The leaves start to fall off trees, winter clothing makes its way out of its summer hibernation and while the college football season is underway, the college basketball season begins to seep its way into conversations in college towns all over the country as it slowly approaches.

Wednesday marked the first day of practice for the University of Wisconsin men’s and women’s basketball teams. On the women’s side, new faces and a vicious hunger will try to propel the team to its first NCAA Tournament appearance since 2011. Including four starters, the men return 75% of the minutes played from 2019-20 with the hopes of competing for a national championship as the No. 6 team in the country, according to NCAA.com’s power rankings.

The women’s team experienced a mildly disappointing 2020 regular season, going 12-19 after finishing 2019 with a 15-18 record. A strong Big Ten Tournament showing has the team excited to break through the glass ceiling and reach playoff action for the first time under Head Coach Jonathan Tsipis.

“Our goal is being able to play in the postseason,” Tsipis said. “We have 42 days to get the first opportunity [to play].”

Tsipis raved about the progression and mentality of junior forward Imani Lewis. Lewis averaged nearly 15 points and nine rebounds per game en route to an appearance on the 2020 All-Big Ten Second Team. Since the team has no seniors who had meaningful playing time last season, Lewis is primed to lead this team through both her play and through her preparation.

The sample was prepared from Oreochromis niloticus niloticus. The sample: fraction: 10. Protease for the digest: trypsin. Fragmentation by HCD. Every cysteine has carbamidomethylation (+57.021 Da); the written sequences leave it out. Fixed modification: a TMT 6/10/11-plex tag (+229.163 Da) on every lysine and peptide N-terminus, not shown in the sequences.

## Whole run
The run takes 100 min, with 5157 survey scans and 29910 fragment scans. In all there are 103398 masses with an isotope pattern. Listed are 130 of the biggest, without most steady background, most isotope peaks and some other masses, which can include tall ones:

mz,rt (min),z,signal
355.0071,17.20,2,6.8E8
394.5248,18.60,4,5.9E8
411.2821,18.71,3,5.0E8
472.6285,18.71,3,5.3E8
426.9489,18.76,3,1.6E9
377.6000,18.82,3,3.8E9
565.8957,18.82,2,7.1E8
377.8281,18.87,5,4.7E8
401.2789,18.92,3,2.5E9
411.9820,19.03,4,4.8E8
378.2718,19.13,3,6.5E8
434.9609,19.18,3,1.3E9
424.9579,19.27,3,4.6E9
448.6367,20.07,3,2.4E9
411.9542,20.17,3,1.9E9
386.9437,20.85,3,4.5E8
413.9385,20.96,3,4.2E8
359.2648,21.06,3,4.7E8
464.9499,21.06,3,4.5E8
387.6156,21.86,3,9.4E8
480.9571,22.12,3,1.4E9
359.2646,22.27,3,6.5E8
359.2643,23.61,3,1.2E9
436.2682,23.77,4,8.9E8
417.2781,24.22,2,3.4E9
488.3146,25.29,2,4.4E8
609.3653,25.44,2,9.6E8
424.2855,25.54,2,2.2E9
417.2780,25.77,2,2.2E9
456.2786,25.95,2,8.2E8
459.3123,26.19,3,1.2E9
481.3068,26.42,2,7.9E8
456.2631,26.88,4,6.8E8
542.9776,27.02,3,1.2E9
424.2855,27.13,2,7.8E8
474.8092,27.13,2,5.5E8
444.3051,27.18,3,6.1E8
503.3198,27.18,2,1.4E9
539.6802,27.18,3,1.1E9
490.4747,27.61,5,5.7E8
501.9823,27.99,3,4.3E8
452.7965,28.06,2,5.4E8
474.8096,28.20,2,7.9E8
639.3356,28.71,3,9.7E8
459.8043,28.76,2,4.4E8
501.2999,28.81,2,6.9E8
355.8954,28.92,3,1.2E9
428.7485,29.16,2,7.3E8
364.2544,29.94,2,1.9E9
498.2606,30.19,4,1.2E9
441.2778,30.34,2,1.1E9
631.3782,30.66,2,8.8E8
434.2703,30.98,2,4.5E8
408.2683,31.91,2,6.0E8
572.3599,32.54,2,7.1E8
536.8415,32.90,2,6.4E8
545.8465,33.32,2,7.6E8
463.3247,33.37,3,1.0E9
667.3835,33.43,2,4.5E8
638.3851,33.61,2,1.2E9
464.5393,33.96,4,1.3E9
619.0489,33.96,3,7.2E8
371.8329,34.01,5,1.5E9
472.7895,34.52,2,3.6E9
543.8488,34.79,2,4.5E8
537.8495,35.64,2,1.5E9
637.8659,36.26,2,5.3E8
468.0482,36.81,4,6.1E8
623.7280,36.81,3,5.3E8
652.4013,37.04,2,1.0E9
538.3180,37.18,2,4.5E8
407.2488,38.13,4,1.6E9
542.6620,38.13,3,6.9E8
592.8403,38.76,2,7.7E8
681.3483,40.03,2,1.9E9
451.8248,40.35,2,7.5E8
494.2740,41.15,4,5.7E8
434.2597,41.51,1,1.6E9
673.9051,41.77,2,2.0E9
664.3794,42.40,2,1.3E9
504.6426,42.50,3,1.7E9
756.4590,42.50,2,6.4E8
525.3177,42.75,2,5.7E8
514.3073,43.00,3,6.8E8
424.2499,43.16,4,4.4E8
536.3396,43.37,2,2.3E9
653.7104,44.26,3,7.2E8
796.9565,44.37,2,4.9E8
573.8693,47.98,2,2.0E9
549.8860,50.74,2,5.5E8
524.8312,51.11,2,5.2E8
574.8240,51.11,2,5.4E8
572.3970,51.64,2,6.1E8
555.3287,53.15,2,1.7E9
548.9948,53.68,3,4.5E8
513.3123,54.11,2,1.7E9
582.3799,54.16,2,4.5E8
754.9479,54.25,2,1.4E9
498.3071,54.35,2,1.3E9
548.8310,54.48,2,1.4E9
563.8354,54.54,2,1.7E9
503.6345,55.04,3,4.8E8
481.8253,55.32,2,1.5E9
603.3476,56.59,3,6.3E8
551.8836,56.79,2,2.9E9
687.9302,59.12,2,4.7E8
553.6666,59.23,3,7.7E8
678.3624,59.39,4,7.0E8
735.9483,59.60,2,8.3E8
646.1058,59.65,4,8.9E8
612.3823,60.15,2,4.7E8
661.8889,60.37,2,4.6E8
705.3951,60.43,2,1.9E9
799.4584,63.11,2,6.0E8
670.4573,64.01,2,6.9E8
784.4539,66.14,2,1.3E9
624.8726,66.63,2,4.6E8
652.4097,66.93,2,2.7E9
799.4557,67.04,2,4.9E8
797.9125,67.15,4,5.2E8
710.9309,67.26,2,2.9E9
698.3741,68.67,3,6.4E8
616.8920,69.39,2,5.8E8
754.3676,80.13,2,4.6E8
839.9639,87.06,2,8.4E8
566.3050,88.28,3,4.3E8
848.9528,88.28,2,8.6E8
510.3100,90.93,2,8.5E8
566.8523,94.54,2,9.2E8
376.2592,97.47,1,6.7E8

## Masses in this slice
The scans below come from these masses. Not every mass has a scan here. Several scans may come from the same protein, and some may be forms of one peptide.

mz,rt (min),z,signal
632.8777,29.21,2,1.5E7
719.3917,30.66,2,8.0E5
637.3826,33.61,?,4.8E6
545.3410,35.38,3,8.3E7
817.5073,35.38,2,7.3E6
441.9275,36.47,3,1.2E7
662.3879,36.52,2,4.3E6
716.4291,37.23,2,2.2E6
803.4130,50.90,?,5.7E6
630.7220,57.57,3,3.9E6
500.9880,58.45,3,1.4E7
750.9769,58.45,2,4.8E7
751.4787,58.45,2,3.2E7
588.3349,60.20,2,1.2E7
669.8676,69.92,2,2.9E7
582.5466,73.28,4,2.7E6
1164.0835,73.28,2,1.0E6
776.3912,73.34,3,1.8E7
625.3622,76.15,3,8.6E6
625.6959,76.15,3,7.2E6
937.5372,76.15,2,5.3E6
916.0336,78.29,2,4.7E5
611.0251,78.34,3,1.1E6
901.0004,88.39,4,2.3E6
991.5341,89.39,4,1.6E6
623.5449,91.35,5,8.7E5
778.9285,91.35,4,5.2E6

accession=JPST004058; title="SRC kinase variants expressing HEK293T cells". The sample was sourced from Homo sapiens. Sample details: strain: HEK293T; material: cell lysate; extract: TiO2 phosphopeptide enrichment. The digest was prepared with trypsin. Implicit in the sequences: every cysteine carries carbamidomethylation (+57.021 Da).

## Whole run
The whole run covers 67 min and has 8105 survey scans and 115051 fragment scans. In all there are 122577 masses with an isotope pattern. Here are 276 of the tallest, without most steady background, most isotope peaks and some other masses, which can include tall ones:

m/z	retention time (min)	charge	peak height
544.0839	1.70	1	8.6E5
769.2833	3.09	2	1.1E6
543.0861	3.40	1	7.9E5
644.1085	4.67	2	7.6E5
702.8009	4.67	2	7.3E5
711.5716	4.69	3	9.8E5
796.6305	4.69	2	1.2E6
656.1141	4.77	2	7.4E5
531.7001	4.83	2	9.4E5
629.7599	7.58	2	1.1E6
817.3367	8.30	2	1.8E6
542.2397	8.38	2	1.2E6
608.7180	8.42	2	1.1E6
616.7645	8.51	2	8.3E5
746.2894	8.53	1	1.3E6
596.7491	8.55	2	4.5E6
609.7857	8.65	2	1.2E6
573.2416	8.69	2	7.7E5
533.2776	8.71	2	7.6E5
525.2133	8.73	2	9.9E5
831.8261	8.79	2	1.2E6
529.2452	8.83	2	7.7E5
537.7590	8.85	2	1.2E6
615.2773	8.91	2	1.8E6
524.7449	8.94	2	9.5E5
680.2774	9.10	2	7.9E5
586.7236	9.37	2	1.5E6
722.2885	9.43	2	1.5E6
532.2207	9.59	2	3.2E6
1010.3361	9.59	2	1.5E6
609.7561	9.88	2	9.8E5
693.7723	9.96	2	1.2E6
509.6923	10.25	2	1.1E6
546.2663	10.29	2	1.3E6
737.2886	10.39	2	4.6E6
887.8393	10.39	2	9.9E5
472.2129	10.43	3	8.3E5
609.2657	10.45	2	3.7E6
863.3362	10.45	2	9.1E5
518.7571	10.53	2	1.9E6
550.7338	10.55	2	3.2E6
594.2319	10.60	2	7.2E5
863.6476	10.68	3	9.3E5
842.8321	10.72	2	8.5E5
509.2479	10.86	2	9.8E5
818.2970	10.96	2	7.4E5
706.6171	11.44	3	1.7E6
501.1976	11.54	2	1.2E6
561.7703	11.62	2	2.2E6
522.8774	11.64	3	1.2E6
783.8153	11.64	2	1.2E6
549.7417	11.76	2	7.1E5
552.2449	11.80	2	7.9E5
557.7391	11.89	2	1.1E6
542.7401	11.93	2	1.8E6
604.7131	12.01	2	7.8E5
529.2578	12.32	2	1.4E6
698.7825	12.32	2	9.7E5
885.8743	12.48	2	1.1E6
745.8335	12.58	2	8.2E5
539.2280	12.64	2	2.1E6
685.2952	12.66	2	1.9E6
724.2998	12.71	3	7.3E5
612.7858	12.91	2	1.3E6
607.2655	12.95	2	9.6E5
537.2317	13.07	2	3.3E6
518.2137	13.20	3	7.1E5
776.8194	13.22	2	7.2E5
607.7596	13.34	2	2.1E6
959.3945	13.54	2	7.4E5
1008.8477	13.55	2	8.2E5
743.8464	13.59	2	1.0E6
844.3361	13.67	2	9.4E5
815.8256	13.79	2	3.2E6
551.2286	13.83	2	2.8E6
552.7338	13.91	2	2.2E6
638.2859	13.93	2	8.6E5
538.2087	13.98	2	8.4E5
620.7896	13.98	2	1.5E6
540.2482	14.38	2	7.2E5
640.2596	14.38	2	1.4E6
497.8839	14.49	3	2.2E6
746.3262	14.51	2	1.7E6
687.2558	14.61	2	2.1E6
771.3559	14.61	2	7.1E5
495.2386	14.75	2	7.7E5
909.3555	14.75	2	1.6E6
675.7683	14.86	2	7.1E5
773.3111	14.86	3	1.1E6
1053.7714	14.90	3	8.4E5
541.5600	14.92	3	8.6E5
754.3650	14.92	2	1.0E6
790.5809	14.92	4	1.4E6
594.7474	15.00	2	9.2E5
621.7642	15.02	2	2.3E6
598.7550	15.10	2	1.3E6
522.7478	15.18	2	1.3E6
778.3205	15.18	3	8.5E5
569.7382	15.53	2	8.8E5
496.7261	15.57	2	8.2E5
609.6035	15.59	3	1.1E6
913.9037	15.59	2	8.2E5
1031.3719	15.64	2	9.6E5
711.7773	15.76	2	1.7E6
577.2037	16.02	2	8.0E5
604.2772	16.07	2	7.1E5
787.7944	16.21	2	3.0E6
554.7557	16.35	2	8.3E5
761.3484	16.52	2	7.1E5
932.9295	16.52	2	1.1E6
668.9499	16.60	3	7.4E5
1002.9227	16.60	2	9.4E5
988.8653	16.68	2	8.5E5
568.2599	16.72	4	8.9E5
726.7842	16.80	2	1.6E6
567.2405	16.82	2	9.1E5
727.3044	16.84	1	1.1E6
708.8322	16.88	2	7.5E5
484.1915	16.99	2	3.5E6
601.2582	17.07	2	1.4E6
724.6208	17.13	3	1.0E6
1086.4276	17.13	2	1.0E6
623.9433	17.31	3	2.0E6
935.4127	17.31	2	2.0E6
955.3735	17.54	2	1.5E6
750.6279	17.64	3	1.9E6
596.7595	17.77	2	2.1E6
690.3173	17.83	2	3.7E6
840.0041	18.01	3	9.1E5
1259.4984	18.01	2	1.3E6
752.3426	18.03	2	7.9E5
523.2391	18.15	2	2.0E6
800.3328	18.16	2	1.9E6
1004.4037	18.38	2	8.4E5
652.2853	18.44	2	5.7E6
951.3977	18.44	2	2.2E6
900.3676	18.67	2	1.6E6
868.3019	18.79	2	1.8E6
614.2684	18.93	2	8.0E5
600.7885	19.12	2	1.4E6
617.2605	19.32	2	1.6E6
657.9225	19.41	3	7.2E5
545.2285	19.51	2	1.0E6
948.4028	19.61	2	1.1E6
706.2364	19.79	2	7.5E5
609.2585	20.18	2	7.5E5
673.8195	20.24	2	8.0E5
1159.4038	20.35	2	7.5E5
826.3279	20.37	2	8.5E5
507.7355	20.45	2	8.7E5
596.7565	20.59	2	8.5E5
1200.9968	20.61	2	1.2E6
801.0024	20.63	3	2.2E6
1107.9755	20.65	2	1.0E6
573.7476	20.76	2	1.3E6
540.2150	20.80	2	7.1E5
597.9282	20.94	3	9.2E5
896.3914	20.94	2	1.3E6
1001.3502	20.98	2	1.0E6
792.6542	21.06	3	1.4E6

“The main thing that excites me is that we’re a family,” Lewis said. “We’re coming into every practice ready to attack the day.”

This kind of mentality and focus — along with the addition of Stanford grad-transfer Estella Moschkau and five freshmen — will go a long way in determining how Tsipis’ team will fare against a stacked Big Ten in 2020-21.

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The men’s team faces a completely different set of challenges. After winning eight straight to end the 2020 regular season and clinch a share of the regular-season Big Ten title, the team is hungrier than ever to fight for their one shining moment. Despite the late-season success the team was unable to capitalize on due to COVID-19 ahead of the NCAA Tournament, Head Coach Greg Gard emphasized the team will have to earn their chance all over again in 2021.

“We aren’t going to teleport back to March 7 and be that team,” Gard said. “We have to start over. The only thing we know is that Nov. 25 is the first day we can officially play …  the journey starts over.”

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The Badgers bring back 11 players from last season’s team, adding five freshmen with tons of leadership to learn from throughout the season. Starting guards D’mitrik Trice and Brad Davison are among the returning 11, providing the men’s squad with tournament experience.

“We have to start this season like it’s a fresh one,” Trice said. “We have to come out and be hungry from the start.”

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When asked about the upcoming season’s expectations, senior Davison — the de facto spiritual leader of this Badger team —bluntly that the team has the “same goals.”

Expect both Badger basketball teams to compete to reach new respective heights for the programs. Both teams are expected to tip off the season Nov. 25, though neither women’s nor men’s schedules have been released.